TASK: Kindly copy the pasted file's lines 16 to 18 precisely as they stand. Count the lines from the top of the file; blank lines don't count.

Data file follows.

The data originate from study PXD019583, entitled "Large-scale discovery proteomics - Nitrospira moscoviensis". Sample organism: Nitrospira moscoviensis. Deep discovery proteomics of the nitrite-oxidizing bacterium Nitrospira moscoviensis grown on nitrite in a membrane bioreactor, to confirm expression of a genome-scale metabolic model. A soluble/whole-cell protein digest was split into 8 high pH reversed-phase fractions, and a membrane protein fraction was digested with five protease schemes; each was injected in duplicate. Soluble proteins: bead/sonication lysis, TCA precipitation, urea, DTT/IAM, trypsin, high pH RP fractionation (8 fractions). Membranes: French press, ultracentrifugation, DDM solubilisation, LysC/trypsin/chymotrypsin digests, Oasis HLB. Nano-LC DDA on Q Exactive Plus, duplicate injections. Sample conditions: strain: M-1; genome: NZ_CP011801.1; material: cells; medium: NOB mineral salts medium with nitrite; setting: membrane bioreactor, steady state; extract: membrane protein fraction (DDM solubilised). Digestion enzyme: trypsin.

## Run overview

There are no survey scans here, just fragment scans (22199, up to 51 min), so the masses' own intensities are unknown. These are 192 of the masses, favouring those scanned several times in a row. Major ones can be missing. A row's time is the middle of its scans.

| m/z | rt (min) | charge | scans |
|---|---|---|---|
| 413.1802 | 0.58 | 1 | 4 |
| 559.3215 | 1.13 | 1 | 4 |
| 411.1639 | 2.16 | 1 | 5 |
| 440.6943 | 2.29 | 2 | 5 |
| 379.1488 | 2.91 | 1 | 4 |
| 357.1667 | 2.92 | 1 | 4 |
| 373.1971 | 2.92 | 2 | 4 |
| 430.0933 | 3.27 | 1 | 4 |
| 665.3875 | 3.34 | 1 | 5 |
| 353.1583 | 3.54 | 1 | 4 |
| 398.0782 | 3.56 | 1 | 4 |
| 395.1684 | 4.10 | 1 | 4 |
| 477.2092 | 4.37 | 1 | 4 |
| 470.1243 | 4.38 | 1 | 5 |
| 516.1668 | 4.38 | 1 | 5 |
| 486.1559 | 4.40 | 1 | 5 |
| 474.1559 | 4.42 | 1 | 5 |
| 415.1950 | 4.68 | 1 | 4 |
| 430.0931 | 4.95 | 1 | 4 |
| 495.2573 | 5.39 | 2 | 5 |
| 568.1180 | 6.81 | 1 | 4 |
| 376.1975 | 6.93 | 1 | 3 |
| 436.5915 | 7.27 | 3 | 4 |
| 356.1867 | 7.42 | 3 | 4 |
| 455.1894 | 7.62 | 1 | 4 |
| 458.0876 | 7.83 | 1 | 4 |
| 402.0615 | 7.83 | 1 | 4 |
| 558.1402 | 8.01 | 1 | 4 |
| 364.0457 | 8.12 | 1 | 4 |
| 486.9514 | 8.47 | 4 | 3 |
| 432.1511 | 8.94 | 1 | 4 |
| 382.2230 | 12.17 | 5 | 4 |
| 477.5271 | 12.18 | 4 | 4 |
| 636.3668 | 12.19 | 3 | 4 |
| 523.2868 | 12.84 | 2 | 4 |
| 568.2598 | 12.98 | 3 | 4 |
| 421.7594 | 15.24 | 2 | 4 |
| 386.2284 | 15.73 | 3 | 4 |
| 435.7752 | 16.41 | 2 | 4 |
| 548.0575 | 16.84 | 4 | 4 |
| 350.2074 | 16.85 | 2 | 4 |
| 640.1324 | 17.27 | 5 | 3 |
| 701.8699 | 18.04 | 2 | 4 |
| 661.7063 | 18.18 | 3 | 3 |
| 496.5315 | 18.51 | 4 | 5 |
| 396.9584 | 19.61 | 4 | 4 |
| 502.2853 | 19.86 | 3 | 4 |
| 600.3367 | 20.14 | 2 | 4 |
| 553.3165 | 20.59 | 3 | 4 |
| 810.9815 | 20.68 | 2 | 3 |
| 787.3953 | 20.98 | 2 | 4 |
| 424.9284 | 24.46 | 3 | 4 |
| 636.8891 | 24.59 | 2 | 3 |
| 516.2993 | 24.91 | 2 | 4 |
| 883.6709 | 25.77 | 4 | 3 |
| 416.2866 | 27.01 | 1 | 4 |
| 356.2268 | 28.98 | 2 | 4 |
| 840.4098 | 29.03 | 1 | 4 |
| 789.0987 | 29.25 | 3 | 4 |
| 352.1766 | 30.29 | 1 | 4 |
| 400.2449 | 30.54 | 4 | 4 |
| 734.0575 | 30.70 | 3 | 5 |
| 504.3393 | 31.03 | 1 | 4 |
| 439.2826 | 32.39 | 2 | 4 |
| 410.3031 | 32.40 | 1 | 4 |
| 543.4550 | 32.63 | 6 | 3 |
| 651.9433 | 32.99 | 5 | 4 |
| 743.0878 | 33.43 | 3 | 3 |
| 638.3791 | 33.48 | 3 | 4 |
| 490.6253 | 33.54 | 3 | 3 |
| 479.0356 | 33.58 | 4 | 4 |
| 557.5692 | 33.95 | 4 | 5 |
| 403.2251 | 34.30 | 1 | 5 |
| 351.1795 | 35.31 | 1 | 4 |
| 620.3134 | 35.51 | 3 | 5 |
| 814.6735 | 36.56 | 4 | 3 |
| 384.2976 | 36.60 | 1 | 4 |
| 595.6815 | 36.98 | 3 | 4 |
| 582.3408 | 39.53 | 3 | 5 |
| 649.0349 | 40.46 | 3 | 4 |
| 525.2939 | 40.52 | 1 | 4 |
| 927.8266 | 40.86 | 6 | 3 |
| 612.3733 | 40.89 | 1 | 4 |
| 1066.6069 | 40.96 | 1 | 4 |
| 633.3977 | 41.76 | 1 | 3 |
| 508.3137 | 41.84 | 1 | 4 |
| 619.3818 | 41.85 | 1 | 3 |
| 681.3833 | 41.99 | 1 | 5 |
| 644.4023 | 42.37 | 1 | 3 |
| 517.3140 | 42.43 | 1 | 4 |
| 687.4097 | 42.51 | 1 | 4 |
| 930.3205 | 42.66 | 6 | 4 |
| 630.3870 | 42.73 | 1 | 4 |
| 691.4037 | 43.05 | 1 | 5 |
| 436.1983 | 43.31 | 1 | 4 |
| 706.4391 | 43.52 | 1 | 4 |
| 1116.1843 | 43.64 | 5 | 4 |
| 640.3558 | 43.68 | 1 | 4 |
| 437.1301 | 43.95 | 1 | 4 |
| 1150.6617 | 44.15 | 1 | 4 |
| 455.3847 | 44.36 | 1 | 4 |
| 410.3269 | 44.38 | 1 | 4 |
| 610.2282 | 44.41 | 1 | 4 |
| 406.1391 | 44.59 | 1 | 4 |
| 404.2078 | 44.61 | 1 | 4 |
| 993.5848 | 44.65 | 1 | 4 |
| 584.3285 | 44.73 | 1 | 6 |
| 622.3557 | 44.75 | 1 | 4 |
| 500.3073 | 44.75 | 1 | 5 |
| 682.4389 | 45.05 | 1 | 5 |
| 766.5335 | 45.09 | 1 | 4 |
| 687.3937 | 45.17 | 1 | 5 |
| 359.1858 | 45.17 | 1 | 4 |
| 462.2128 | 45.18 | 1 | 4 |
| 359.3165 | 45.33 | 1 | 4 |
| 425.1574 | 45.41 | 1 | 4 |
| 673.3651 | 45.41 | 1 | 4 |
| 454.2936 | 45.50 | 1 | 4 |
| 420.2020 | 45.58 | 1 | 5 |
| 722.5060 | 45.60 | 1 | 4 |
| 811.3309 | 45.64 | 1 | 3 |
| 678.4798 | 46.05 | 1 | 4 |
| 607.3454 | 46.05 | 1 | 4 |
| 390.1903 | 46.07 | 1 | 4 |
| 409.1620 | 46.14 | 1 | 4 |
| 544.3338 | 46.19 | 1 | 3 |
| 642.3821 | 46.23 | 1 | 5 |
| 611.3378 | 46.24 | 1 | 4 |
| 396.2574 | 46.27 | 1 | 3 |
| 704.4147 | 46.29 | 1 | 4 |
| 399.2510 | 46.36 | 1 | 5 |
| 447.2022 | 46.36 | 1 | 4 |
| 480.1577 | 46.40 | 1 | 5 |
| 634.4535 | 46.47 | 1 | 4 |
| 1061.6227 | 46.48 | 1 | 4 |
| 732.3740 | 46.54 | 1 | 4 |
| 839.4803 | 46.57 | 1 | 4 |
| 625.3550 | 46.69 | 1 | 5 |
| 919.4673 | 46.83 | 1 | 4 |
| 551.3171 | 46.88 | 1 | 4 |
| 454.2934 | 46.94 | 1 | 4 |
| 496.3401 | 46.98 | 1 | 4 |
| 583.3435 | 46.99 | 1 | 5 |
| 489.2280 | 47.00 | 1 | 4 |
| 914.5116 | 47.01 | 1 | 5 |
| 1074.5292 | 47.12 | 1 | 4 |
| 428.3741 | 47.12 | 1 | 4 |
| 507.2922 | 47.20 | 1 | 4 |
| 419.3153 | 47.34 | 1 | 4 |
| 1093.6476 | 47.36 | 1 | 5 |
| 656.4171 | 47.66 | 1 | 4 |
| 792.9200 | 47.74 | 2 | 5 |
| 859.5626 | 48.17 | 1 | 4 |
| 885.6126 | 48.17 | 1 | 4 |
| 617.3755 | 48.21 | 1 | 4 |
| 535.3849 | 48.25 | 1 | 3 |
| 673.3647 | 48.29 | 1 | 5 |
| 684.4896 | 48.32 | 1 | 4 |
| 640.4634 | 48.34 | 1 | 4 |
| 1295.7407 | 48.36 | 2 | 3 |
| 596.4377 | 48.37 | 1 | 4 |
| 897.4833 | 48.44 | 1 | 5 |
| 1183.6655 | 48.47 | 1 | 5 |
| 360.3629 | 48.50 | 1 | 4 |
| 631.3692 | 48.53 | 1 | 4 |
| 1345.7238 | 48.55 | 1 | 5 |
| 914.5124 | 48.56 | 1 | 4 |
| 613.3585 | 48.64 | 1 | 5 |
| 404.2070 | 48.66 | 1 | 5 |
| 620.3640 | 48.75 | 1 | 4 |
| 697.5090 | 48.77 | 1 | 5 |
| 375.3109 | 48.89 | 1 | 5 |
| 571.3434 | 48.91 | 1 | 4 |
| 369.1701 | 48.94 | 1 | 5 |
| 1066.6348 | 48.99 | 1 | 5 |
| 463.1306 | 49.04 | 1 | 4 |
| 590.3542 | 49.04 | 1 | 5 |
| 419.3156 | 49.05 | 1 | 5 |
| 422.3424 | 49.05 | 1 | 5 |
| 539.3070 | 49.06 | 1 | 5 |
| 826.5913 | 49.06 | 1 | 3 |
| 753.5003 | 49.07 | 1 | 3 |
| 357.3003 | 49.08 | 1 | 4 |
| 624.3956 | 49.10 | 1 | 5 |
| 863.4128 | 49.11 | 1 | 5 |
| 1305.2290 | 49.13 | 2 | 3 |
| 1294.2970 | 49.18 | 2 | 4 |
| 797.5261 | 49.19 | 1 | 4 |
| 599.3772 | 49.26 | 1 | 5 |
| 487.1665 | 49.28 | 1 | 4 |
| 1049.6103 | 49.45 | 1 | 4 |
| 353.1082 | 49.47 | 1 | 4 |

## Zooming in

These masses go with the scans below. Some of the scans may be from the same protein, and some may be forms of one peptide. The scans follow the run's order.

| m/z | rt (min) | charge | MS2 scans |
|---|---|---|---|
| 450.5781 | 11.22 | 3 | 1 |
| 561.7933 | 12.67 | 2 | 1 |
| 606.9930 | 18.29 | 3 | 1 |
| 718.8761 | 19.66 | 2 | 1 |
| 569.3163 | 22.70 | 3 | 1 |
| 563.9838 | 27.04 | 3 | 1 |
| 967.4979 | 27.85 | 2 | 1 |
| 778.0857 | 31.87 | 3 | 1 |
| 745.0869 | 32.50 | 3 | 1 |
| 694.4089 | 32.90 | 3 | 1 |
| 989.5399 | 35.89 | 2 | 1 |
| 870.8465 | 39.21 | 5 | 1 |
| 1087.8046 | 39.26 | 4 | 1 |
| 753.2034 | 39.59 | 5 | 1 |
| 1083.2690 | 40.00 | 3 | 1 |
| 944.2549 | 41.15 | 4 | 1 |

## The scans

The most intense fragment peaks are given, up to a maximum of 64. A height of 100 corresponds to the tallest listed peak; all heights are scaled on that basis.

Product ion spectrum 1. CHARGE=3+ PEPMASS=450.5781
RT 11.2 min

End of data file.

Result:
| 398.0782 | 3.56 | 1 | 4 |
| 395.1684 | 4.10 | 1 | 4 |
| 477.2092 | 4.37 | 1 | 4 |